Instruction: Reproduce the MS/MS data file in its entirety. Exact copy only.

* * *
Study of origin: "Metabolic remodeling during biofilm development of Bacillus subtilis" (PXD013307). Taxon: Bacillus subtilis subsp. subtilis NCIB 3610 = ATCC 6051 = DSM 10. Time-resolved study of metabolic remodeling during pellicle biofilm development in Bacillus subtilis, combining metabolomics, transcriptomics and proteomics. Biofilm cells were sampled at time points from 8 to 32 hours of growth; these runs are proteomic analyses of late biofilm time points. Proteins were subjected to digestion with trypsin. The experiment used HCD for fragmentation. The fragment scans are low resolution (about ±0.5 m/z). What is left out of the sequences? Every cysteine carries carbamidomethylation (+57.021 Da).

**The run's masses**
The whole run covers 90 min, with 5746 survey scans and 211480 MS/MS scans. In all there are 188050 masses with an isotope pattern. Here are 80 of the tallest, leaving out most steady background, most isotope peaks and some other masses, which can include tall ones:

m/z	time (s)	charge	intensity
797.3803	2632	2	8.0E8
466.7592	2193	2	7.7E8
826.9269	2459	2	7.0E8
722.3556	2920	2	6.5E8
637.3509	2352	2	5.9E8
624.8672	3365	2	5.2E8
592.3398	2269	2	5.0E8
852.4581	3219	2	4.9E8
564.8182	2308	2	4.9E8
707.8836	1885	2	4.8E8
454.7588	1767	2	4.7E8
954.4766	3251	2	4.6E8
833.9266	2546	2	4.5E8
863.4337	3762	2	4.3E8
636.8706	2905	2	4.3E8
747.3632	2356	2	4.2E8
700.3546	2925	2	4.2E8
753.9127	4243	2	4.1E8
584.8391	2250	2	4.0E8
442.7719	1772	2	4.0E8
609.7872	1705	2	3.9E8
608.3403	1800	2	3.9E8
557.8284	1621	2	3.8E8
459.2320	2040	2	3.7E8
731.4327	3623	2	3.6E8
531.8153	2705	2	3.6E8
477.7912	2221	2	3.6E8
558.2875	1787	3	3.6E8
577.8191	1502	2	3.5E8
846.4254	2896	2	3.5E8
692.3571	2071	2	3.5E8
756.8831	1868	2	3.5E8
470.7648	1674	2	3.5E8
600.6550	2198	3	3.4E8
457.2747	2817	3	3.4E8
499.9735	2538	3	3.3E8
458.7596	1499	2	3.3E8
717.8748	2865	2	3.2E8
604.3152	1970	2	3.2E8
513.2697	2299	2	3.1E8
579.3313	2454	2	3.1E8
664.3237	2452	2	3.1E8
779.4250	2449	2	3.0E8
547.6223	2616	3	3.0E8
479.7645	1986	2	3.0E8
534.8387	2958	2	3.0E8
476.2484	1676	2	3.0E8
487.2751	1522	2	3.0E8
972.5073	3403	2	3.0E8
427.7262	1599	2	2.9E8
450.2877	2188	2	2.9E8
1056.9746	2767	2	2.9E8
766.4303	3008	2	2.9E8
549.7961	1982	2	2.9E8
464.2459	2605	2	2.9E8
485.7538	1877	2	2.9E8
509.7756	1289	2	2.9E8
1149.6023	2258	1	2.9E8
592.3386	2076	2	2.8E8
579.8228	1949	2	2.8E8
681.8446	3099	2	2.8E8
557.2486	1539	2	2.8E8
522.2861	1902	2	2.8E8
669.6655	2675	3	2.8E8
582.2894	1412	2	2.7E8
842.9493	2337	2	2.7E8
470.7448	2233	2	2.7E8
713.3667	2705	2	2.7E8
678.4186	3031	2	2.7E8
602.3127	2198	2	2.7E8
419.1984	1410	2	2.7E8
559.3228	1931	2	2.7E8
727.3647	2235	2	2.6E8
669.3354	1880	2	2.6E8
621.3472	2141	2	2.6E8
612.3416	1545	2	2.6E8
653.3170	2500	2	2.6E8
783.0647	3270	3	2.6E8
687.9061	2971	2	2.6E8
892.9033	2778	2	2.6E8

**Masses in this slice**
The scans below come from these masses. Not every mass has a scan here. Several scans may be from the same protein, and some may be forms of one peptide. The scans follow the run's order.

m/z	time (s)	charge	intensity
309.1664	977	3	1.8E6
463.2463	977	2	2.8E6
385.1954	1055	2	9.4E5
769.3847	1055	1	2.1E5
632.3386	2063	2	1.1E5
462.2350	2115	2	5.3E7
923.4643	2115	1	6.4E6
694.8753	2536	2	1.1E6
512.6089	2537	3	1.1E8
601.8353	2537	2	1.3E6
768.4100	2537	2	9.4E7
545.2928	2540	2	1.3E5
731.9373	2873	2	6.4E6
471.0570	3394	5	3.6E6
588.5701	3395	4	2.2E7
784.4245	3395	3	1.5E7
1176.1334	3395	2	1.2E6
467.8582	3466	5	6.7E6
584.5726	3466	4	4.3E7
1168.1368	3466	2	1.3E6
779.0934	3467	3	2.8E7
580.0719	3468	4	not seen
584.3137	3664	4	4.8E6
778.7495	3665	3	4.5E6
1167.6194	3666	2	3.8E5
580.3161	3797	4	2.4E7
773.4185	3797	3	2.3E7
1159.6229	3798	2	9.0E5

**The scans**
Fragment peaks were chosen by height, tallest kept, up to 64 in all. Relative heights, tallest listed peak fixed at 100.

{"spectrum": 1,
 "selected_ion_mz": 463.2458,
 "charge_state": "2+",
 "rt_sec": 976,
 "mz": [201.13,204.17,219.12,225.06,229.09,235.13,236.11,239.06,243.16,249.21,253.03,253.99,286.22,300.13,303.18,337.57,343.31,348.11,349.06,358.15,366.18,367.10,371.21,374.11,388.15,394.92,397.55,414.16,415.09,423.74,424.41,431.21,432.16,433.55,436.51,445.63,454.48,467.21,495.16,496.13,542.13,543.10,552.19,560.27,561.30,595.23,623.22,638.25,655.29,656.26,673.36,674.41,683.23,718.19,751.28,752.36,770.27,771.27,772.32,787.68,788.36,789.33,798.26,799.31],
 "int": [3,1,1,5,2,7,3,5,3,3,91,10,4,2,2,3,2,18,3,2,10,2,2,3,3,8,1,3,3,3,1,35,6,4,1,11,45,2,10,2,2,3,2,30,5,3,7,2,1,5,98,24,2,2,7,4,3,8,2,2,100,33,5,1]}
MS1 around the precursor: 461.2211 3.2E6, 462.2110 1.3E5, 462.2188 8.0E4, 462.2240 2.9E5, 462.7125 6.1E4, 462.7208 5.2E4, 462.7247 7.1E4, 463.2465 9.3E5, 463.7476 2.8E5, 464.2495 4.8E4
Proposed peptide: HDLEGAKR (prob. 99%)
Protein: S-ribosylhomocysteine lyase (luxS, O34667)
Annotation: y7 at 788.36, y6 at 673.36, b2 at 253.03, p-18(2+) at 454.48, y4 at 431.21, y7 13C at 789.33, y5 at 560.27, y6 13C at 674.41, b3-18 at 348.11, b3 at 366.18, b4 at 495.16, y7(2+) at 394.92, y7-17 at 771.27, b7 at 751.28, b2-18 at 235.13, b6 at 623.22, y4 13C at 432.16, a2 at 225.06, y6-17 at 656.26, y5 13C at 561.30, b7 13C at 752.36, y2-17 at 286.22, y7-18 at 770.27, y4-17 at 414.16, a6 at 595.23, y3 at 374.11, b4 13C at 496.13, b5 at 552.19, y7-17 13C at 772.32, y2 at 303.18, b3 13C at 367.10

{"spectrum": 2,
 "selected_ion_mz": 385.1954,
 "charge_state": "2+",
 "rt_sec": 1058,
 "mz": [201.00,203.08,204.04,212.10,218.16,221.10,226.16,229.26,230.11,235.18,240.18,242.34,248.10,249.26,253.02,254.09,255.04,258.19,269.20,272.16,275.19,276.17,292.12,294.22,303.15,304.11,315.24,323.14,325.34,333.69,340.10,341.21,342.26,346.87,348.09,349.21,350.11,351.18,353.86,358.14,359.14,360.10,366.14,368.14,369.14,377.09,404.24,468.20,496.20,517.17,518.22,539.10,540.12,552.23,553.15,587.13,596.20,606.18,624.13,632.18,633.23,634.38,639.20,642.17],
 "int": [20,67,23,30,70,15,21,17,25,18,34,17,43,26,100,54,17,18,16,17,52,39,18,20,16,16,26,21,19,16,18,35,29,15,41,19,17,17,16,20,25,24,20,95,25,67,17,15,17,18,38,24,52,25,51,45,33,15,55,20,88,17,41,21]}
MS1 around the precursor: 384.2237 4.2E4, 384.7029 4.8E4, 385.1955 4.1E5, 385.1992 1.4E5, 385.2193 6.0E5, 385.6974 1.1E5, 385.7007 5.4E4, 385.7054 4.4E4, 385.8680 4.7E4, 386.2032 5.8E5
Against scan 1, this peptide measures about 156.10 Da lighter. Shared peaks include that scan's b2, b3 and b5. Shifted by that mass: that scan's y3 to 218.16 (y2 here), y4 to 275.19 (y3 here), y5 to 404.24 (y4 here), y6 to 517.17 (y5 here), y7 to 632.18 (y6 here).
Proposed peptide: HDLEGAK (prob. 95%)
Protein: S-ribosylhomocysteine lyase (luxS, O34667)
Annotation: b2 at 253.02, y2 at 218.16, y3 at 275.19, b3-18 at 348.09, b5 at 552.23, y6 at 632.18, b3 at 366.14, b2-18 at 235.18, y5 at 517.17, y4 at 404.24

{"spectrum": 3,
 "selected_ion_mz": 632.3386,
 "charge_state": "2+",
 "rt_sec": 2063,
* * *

Study of origin: "Metabolic remodeling during biofilm development of Bacillus subtilis" (PXD013307). Taxon: Bacillus subtilis subsp. subtilis NCIB 3610 = ATCC 6051 = DSM 10. Time-resolved study of metabolic remodeling during pellicle biofilm development in Bacillus subtilis, combining metabolomics, transcriptomics and proteomics. Biofilm cells were sampled at time points from 8 to 32 hours of growth; these runs are proteomic analyses of late biofilm time points. Proteins were subjected to digestion with trypsin. The experiment used HCD for fragmentation. The fragment scans are low resolution (about ±0.5 m/z). What is left out of the sequences? Every cysteine carries carbamidomethylation (+57.021 Da).

**The run's masses**
The whole run covers 90 min, with 5746 survey scans and 211480 MS/MS scans. In all there are 188050 masses with an isotope pattern. Here are 80 of the tallest, leaving out most steady background, most isotope peaks and some other masses, which can include tall ones:

m/z	time (s)	charge	intensity
797.3803	2632	2	8.0E8
466.7592	2193	2	7.7E8
826.9269	2459	2	7.0E8
722.3556	2920	2	6.5E8
637.3509	2352	2	5.9E8
624.8672	3365	2	5.2E8
592.3398	2269	2	5.0E8
852.4581	3219	2	4.9E8
564.8182	2308	2	4.9E8
707.8836	1885	2	4.8E8
454.7588	1767	2	4.7E8
954.4766	3251	2	4.6E8
833.9266	2546	2	4.5E8
863.4337	3762	2	4.3E8
636.8706	2905	2	4.3E8
747.3632	2356	2	4.2E8
700.3546	2925	2	4.2E8
753.9127	4243	2	4.1E8
584.8391	2250	2	4.0E8
442.7719	1772	2	4.0E8
609.7872	1705	2	3.9E8
608.3403	1800	2	3.9E8
557.8284	1621	2	3.8E8
459.2320	2040	2	3.7E8
731.4327	3623	2	3.6E8
531.8153	2705	2	3.6E8
477.7912	2221	2	3.6E8
558.2875	1787	3	3.6E8
577.8191	1502	2	3.5E8
846.4254	2896	2	3.5E8
692.3571	2071	2	3.5E8
756.8831	1868	2	3.5E8
470.7648	1674	2	3.5E8
600.6550	2198	3	3.4E8
457.2747	2817	3	3.4E8
499.9735	2538	3	3.3E8
458.7596	1499	2	3.3E8
717.8748	2865	2	3.2E8
604.3152	1970	2	3.2E8
513.2697	2299	2	3.1E8
579.3313	2454	2	3.1E8
664.3237	2452	2	3.1E8
779.4250	2449	2	3.0E8
547.6223	2616	3	3.0E8
479.7645	1986	2	3.0E8
534.8387	2958	2	3.0E8
476.2484	1676	2	3.0E8
487.2751	1522	2	3.0E8
972.5073	3403	2	3.0E8
427.7262	1599	2	2.9E8
450.2877	2188	2	2.9E8
1056.9746	2767	2	2.9E8
766.4303	3008	2	2.9E8
549.7961	1982	2	2.9E8
464.2459	2605	2	2.9E8
485.7538	1877	2	2.9E8
509.7756	1289	2	2.9E8
1149.6023	2258	1	2.9E8
592.3386	2076	2	2.8E8
579.8228	1949	2	2.8E8
681.8446	3099	2	2.8E8
557.2486	1539	2	2.8E8
522.2861	1902	2	2.8E8
669.6655	2675	3	2.8E8
582.2894	1412	2	2.7E8
842.9493	2337	2	2.7E8
470.7448	2233	2	2.7E8
713.3667	2705	2	2.7E8
678.4186	3031	2	2.7E8
602.3127	2198	2	2.7E8
419.1984	1410	2	2.7E8
559.3228	1931	2	2.7E8
727.3647	2235	2	2.6E8
669.3354	1880	2	2.6E8
621.3472	2141	2	2.6E8
612.3416	1545	2	2.6E8
653.3170	2500	2	2.6E8
783.0647	3270	3	2.6E8
687.9061	2971	2	2.6E8
892.9033	2778	2	2.6E8

**Masses in this slice**
The scans below come from these masses. Not every mass has a scan here. Several scans may be from the same protein, and some may be forms of one peptide. The scans follow the run's order.

m/z	time (s)	charge	intensity
309.1664	977	3	1.8E6
463.2463	977	2	2.8E6
385.1954	1055	2	9.4E5
769.3847	1055	1	2.1E5
632.3386	2063	2	1.1E5
462.2350	2115	2	5.3E7
923.4643	2115	1	6.4E6
694.8753	2536	2	1.1E6
512.6089	2537	3	1.1E8
601.8353	2537	2	1.3E6
768.4100	2537	2	9.4E7
545.2928	2540	2	1.3E5
731.9373	2873	2	6.4E6
471.0570	3394	5	3.6E6
588.5701	3395	4	2.2E7
784.4245	3395	3	1.5E7
1176.1334	3395	2	1.2E6
467.8582	3466	5	6.7E6
584.5726	3466	4	4.3E7
1168.1368	3466	2	1.3E6
779.0934	3467	3	2.8E7
580.0719	3468	4	not seen
584.3137	3664	4	4.8E6
778.7495	3665	3	4.5E6
1167.6194	3666	2	3.8E5
580.3161	3797	4	2.4E7
773.4185	3797	3	2.3E7
1159.6229	3798	2	9.0E5

**The scans**
Fragment peaks were chosen by height, tallest kept, up to 64 in all. Relative heights, tallest listed peak fixed at 100.

{"spectrum": 1,
 "selected_ion_mz": 463.2458,
 "charge_state": "2+",
 "rt_sec": 976,
 "mz": [201.13,204.17,219.12,225.06,229.09,235.13,236.11,239.06,243.16,249.21,253.03,253.99,286.22,300.13,303.18,337.57,343.31,348.11,349.06,358.15,366.18,367.10,371.21,374.11,388.15,394.92,397.55,414.16,415.09,423.74,424.41,431.21,432.16,433.55,436.51,445.63,454.48,467.21,495.16,496.13,542.13,543.10,552.19,560.27,561.30,595.23,623.22,638.25,655.29,656.26,673.36,674.41,683.23,718.19,751.28,752.36,770.27,771.27,772.32,787.68,788.36,789.33,798.26,799.31],
 "int": [3,1,1,5,2,7,3,5,3,3,91,10,4,2,2,3,2,18,3,2,10,2,2,3,3,8,1,3,3,3,1,35,6,4,1,11,45,2,10,2,2,3,2,30,5,3,7,2,1,5,98,24,2,2,7,4,3,8,2,2,100,33,5,1]}
MS1 around the precursor: 461.2211 3.2E6, 462.2110 1.3E5, 462.2188 8.0E4, 462.2240 2.9E5, 462.7125 6.1E4, 462.7208 5.2E4, 462.7247 7.1E4, 463.2465 9.3E5, 463.7476 2.8E5, 464.2495 4.8E4
Proposed peptide: HDLEGAKR (prob. 99%)
Protein: S-ribosylhomocysteine lyase (luxS, O34667)
Annotation: y7 at 788.36, y6 at 673.36, b2 at 253.03, p-18(2+) at 454.48, y4 at 431.21, y7 13C at 789.33, y5 at 560.27, y6 13C at 674.41, b3-18 at 348.11, b3 at 366.18, b4 at 495.16, y7(2+) at 394.92, y7-17 at 771.27, b7 at 751.28, b2-18 at 235.13, b6 at 623.22, y4 13C at 432.16, a2 at 225.06, y6-17 at 656.26, y5 13C at 561.30, b7 13C at 752.36, y2-17 at 286.22, y7-18 at 770.27, y4-17 at 414.16, a6 at 595.23, y3 at 374.11, b4 13C at 496.13, b5 at 552.19, y7-17 13C at 772.32, y2 at 303.18, b3 13C at 367.10

{"spectrum": 2,
 "selected_ion_mz": 385.1954,
 "charge_state": "2+",
 "rt_sec": 1058,
 "mz": [201.00,203.08,204.04,212.10,218.16,221.10,226.16,229.26,230.11,235.18,240.18,242.34,248.10,249.26,253.02,254.09,255.04,258.19,269.20,272.16,275.19,276.17,292.12,294.22,303.15,304.11,315.24,323.14,325.34,333.69,340.10,341.21,342.26,346.87,348.09,349.21,350.11,351.18,353.86,358.14,359.14,360.10,366.14,368.14,369.14,377.09,404.24,468.20,496.20,517.17,518.22,539.10,540.12,552.23,553.15,587.13,596.20,606.18,624.13,632.18,633.23,634.38,639.20,642.17],
 "int": [20,67,23,30,70,15,21,17,25,18,34,17,43,26,100,54,17,18,16,17,52,39,18,20,16,16,26,21,19,16,18,35,29,15,41,19,17,17,16,20,25,24,20,95,25,67,17,15,17,18,38,24,52,25,51,45,33,15,55,20,88,17,41,21]}
MS1 around the precursor: 384.2237 4.2E4, 384.7029 4.8E4, 385.1955 4.1E5, 385.1992 1.4E5, 385.2193 6.0E5, 385.6974 1.1E5, 385.7007 5.4E4, 385.7054 4.4E4, 385.8680 4.7E4, 386.2032 5.8E5
Against scan 1, this peptide measures about 156.10 Da lighter. Shared peaks include that scan's b2, b3 and b5. Shifted by that mass: that scan's y3 to 218.16 (y2 here), y4 to 275.19 (y3 here), y5 to 404.24 (y4 here), y6 to 517.17 (y5 here), y7 to 632.18 (y6 here).
Proposed peptide: HDLEGAK (prob. 95%)
Protein: S-ribosylhomocysteine lyase (luxS, O34667)
Annotation: b2 at 253.02, y2 at 218.16, y3 at 275.19, b3-18 at 348.09, b5 at 552.23, y6 at 632.18, b3 at 366.14, b2-18 at 235.18, y5 at 517.17, y4 at 404.24

{"spectrum": 3,
 "selected_ion_mz": 632.3386,
 "charge_state": "2+",
 "rt_sec": 2063,